Jordan Freytag + photo

Jordan Freytag

Jun 19
5 min read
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Unique Fermentation Recipes

Over the centuries, humans have tested the boundaries of what can be fermented. We’ve done it long enough that you can ferment yourself at home with things around the house or with exclusive fermenter kits. Fermentation, the action of various microbes on their respective hosts, brings us the glorious gifts of beer, yogurt, bread, cheese, kimchi and sauerkraut. These are the products of fermentation most of us know and love. But what about all the other ones we are unfamiliar with?

What of cacao? The lengthy chocolate process begins by storing harvested pods in a “sweat box” for several days to develop a robust yeast colony which creates heat, eliminates tannins, and produces acids that are essential to the flavor profile of a high-quality chocolate bar. Ever think of sausage as being alive with microbes? Traditional sausages are safe to eat only because the meat is inhabited by acid producing microbes who prevent pathogen growth. A coating of white mold on the outside of a casing is all part of the time-honored method—not a mistake.

Today I shall share two ferments probably unknown to you, but not weird enough to make anyone question your sanity. The following recipes are perfectly suitable for the Trellis Jar Fermenter Kit.

First off: Fruit Kimchi. Yes, kimchi as in the beloved Korean spicy cabbage dish. The same process and ingredients can be applied to fruits with fantastic and delicious results. Who was the first person to look at bowl of fruit and decide to ferment it with salt? Perhaps Sandor Katz (his first book Wild Fermentation is where I read about fruit kimchi for what it’s worth) and perhaps many people over the centuries.

To make any kind of fruit into something inspired by kimchi, begin by cutting everything into bite-sized chunks. Grapes and small berries should be left whole. Add anywhere from a small pinch to a whole teaspoon of salt, fresh or dried ginger, and chili flakes, to taste. Mix in a bowl, like a fruit salad. Transfer the mixture to an appropriately sized mason jar, smash it down with a Helix Pickle spring, and top with an airlock lid. Remember that soft fruits will become a jam-like sauce, while firmer fruits will retain their crunch. A combination of both is pleasant as the saucy fruits will coat the crunchier ones. Something more like a slightly salty and carbonated jam is achieved by using only soft fruits (perfect for an oatmeal or ice-cream topping). This ferment has a quick turnaround time, so be sure to taste it every day. When it gets “good” — as in mildly alcoholic and carbonated, put it in the refrigerator and eat it quickly! You’ll have a chunky kind of hooch on your hands if it ferments too long.

My second treasure to share is a bean ferment that is a staple in my kitchen and requires no purchased microbes. Beans are the focus of many different fermentation methods. You are probably familiar with miso, a paste made from beans and/or grains inoculated with the koji culture. Koji is a salt tolerant fungus rather than a bacteria, and it produces enzymes that devour proteins in the legumes and grains in which it inhabits. Both ferments require the introduction of quite specific microbes for success, and the company Cultures for Health is a wonderful resource for these and many other cultures.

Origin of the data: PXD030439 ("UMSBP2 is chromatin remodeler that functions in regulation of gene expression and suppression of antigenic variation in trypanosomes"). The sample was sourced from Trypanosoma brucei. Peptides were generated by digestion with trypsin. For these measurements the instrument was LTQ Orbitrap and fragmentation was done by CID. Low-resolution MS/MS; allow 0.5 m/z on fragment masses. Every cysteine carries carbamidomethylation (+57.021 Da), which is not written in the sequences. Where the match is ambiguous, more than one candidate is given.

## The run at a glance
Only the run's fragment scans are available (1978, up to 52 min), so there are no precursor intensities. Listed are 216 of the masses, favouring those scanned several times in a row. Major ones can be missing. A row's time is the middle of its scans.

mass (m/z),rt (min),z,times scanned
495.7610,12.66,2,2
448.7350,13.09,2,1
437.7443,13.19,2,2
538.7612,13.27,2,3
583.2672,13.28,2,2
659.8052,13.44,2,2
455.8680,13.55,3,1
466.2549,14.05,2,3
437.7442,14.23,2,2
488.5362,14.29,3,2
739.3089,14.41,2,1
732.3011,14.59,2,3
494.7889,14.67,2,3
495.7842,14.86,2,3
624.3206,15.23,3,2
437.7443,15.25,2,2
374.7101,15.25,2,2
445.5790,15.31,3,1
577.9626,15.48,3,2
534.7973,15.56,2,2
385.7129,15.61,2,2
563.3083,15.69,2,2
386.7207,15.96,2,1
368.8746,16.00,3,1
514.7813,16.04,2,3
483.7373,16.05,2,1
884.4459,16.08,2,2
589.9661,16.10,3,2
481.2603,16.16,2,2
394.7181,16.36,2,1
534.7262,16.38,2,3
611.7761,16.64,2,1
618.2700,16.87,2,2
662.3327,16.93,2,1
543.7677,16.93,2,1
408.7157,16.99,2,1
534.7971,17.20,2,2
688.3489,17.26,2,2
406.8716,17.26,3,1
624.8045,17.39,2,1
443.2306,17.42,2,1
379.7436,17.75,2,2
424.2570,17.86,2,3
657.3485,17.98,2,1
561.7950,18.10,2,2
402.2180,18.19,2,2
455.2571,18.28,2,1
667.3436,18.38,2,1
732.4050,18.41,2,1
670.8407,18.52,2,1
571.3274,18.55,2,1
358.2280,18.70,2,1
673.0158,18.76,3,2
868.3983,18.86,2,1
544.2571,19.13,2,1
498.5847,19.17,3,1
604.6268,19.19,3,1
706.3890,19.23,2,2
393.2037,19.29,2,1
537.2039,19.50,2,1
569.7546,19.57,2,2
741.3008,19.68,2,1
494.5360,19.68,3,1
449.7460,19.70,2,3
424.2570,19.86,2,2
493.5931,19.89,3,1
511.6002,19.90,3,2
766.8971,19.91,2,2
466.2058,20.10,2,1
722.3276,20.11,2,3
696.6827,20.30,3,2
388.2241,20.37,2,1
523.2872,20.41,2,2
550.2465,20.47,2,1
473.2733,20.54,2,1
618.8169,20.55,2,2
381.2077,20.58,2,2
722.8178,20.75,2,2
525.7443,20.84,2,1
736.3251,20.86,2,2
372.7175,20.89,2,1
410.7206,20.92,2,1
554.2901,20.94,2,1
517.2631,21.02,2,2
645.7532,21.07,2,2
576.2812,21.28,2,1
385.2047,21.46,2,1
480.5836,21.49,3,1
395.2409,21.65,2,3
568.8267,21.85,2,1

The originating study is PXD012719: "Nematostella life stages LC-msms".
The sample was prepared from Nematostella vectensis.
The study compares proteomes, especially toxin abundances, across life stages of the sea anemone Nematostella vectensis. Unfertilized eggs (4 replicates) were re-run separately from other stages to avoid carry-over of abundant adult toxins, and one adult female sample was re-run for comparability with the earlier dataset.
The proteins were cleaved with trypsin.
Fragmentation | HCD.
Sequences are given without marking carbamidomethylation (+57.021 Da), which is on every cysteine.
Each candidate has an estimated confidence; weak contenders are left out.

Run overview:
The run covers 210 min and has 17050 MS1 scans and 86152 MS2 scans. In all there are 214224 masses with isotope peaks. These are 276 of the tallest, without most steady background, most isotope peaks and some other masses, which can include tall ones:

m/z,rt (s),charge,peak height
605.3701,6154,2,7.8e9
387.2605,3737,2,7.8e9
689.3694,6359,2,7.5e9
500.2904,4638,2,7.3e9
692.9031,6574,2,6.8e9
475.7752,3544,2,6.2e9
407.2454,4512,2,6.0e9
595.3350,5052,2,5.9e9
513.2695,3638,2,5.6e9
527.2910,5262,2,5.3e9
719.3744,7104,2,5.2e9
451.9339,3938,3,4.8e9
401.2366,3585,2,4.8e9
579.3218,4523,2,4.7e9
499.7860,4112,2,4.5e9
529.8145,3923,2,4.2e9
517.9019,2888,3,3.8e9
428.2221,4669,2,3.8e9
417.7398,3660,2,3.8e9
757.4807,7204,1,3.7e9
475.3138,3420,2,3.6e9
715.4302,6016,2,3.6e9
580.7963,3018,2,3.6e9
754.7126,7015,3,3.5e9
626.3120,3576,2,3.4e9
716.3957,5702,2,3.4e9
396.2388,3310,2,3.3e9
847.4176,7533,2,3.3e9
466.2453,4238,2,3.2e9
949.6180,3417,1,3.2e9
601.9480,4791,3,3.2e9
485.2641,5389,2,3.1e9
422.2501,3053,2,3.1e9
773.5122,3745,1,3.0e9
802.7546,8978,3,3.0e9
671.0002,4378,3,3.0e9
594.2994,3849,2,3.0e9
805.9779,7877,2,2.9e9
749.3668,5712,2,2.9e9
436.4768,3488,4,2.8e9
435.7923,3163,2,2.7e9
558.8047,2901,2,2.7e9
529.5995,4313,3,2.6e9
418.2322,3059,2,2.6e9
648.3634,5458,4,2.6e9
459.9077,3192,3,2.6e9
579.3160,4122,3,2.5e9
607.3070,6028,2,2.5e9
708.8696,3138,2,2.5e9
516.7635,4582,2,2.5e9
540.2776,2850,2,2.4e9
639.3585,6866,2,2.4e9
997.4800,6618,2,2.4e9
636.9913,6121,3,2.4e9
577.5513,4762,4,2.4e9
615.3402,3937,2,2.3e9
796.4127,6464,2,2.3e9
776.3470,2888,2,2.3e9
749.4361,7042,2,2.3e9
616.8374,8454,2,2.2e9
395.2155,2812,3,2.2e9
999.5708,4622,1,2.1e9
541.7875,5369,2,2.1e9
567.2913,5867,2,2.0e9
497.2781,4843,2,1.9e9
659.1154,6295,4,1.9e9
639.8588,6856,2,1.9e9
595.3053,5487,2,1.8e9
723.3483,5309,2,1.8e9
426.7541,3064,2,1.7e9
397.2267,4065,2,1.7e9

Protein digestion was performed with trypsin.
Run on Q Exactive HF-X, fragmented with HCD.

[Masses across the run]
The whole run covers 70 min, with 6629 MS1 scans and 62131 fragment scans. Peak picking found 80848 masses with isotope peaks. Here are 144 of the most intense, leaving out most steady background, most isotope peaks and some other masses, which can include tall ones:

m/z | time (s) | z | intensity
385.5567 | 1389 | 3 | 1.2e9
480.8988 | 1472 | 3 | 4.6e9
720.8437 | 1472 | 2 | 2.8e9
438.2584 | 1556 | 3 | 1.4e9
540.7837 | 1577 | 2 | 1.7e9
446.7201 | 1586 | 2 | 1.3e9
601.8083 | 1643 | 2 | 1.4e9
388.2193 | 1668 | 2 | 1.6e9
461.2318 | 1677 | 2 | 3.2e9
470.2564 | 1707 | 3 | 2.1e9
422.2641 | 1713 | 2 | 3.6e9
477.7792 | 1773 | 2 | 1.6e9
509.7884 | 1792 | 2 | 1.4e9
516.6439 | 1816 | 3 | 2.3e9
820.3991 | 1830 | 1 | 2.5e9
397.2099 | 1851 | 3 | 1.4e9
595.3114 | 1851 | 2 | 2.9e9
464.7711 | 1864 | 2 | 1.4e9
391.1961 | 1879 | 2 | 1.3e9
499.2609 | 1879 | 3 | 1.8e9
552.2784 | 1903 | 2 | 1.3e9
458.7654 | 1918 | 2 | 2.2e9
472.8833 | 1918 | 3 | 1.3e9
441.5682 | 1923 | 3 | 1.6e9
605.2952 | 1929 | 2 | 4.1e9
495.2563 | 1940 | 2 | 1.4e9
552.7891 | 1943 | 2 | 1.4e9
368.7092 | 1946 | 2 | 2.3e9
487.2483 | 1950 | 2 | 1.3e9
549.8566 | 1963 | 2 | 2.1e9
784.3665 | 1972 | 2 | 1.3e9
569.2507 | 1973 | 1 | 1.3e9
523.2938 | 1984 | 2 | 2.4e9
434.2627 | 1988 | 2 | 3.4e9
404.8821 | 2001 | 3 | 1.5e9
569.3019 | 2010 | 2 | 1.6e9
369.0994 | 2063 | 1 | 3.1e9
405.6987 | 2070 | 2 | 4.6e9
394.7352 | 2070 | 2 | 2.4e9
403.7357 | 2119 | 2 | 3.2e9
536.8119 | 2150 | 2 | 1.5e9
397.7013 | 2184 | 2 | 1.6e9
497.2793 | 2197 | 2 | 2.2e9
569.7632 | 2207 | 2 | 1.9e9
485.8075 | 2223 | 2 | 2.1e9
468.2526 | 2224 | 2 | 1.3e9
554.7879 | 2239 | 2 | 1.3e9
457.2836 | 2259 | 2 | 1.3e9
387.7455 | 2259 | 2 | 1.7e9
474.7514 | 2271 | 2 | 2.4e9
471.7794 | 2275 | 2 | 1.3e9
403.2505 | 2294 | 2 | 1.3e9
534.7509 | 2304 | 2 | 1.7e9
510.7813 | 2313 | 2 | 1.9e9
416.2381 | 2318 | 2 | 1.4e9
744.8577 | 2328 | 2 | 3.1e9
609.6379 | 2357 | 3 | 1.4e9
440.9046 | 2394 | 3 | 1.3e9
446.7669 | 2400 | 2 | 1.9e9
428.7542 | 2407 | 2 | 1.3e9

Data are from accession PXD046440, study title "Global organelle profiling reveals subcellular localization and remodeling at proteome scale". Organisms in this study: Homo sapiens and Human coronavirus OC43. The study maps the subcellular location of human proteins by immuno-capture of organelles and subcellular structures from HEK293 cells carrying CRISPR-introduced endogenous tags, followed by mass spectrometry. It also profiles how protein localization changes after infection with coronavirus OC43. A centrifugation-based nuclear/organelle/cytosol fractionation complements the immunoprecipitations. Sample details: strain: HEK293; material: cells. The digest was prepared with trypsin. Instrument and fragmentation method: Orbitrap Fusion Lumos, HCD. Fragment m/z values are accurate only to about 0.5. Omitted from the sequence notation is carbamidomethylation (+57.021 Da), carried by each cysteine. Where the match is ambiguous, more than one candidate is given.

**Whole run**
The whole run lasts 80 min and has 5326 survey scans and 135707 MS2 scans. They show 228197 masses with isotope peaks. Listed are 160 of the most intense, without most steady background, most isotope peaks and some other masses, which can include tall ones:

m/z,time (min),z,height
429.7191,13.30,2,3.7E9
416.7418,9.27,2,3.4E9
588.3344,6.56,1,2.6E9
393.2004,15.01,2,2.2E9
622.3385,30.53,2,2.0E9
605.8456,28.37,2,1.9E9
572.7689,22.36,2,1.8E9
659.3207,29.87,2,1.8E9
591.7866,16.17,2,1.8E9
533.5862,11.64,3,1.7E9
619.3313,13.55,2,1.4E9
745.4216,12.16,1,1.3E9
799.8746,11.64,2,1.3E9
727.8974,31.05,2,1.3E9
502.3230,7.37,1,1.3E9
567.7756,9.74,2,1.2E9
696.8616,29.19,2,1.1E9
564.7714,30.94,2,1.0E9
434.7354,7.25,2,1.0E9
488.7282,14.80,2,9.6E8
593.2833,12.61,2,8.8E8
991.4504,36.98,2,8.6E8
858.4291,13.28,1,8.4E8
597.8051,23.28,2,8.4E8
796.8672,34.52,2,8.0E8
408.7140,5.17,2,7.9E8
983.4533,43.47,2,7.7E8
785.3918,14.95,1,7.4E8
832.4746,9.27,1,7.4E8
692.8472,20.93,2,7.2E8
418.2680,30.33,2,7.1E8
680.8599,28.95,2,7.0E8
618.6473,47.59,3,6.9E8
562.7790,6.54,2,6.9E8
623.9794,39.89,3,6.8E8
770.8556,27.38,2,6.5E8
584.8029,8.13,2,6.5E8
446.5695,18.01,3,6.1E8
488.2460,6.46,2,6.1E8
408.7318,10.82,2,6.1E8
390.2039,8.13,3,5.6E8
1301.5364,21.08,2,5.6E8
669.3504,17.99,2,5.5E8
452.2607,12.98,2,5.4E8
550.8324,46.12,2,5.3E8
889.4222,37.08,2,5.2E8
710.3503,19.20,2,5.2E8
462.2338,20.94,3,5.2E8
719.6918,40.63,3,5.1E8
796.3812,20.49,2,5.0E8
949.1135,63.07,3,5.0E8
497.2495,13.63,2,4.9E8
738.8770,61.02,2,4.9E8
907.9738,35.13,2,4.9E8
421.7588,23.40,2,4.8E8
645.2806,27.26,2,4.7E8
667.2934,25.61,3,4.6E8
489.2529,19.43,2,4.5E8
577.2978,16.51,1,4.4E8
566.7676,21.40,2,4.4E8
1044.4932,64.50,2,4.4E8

The second ferment is as follows: I call them Sour Beans and making them is easy. Soak dry beans for eight hours then cook in generously salted water until just tender. Pour into a mason jar, including enough of the cooking liquid to completely cover, and leaving two inches of space at the top. Add another two teaspoons of salt to each quart of beans, and dried herbs if desired. Press them down with a Helix Pickle spring and top with an airlock lid. If you have a bit of juice from a previous ferment, add a splash or two. Store in a room temperature place for about a week or until bubbles are visible in the liquid. Gradually the beans will develop a rich sour flavor, eventually reaching a point where a bowlful would be daunting, but a spoonful adds bright notes to a salad or omelet.

Fermentation is both accessible and mysterious. There is a rabbit hole of reading to be done on the topic, and there are combinations of foods and techniques yet to be invented. Only those of us willing to just try it can discover brave new microbial worlds. Rather than relying on recipes (some purposefully vague ones are hidden in the blog this time around), I encourage readers to try adding salt, water, and time to their favorite foods. Trust your senses - you will know when something should be tasted and when it must be discarded. Experiment with different amounts of salt and seasoning and see how varying the temperature can change the outcome of a ferment (as simple as making something in the winter and again in the summer). The only thing to lose is perhaps a bit of produce, and the only thing to be gained may well be the next national delicacy or bestselling food product.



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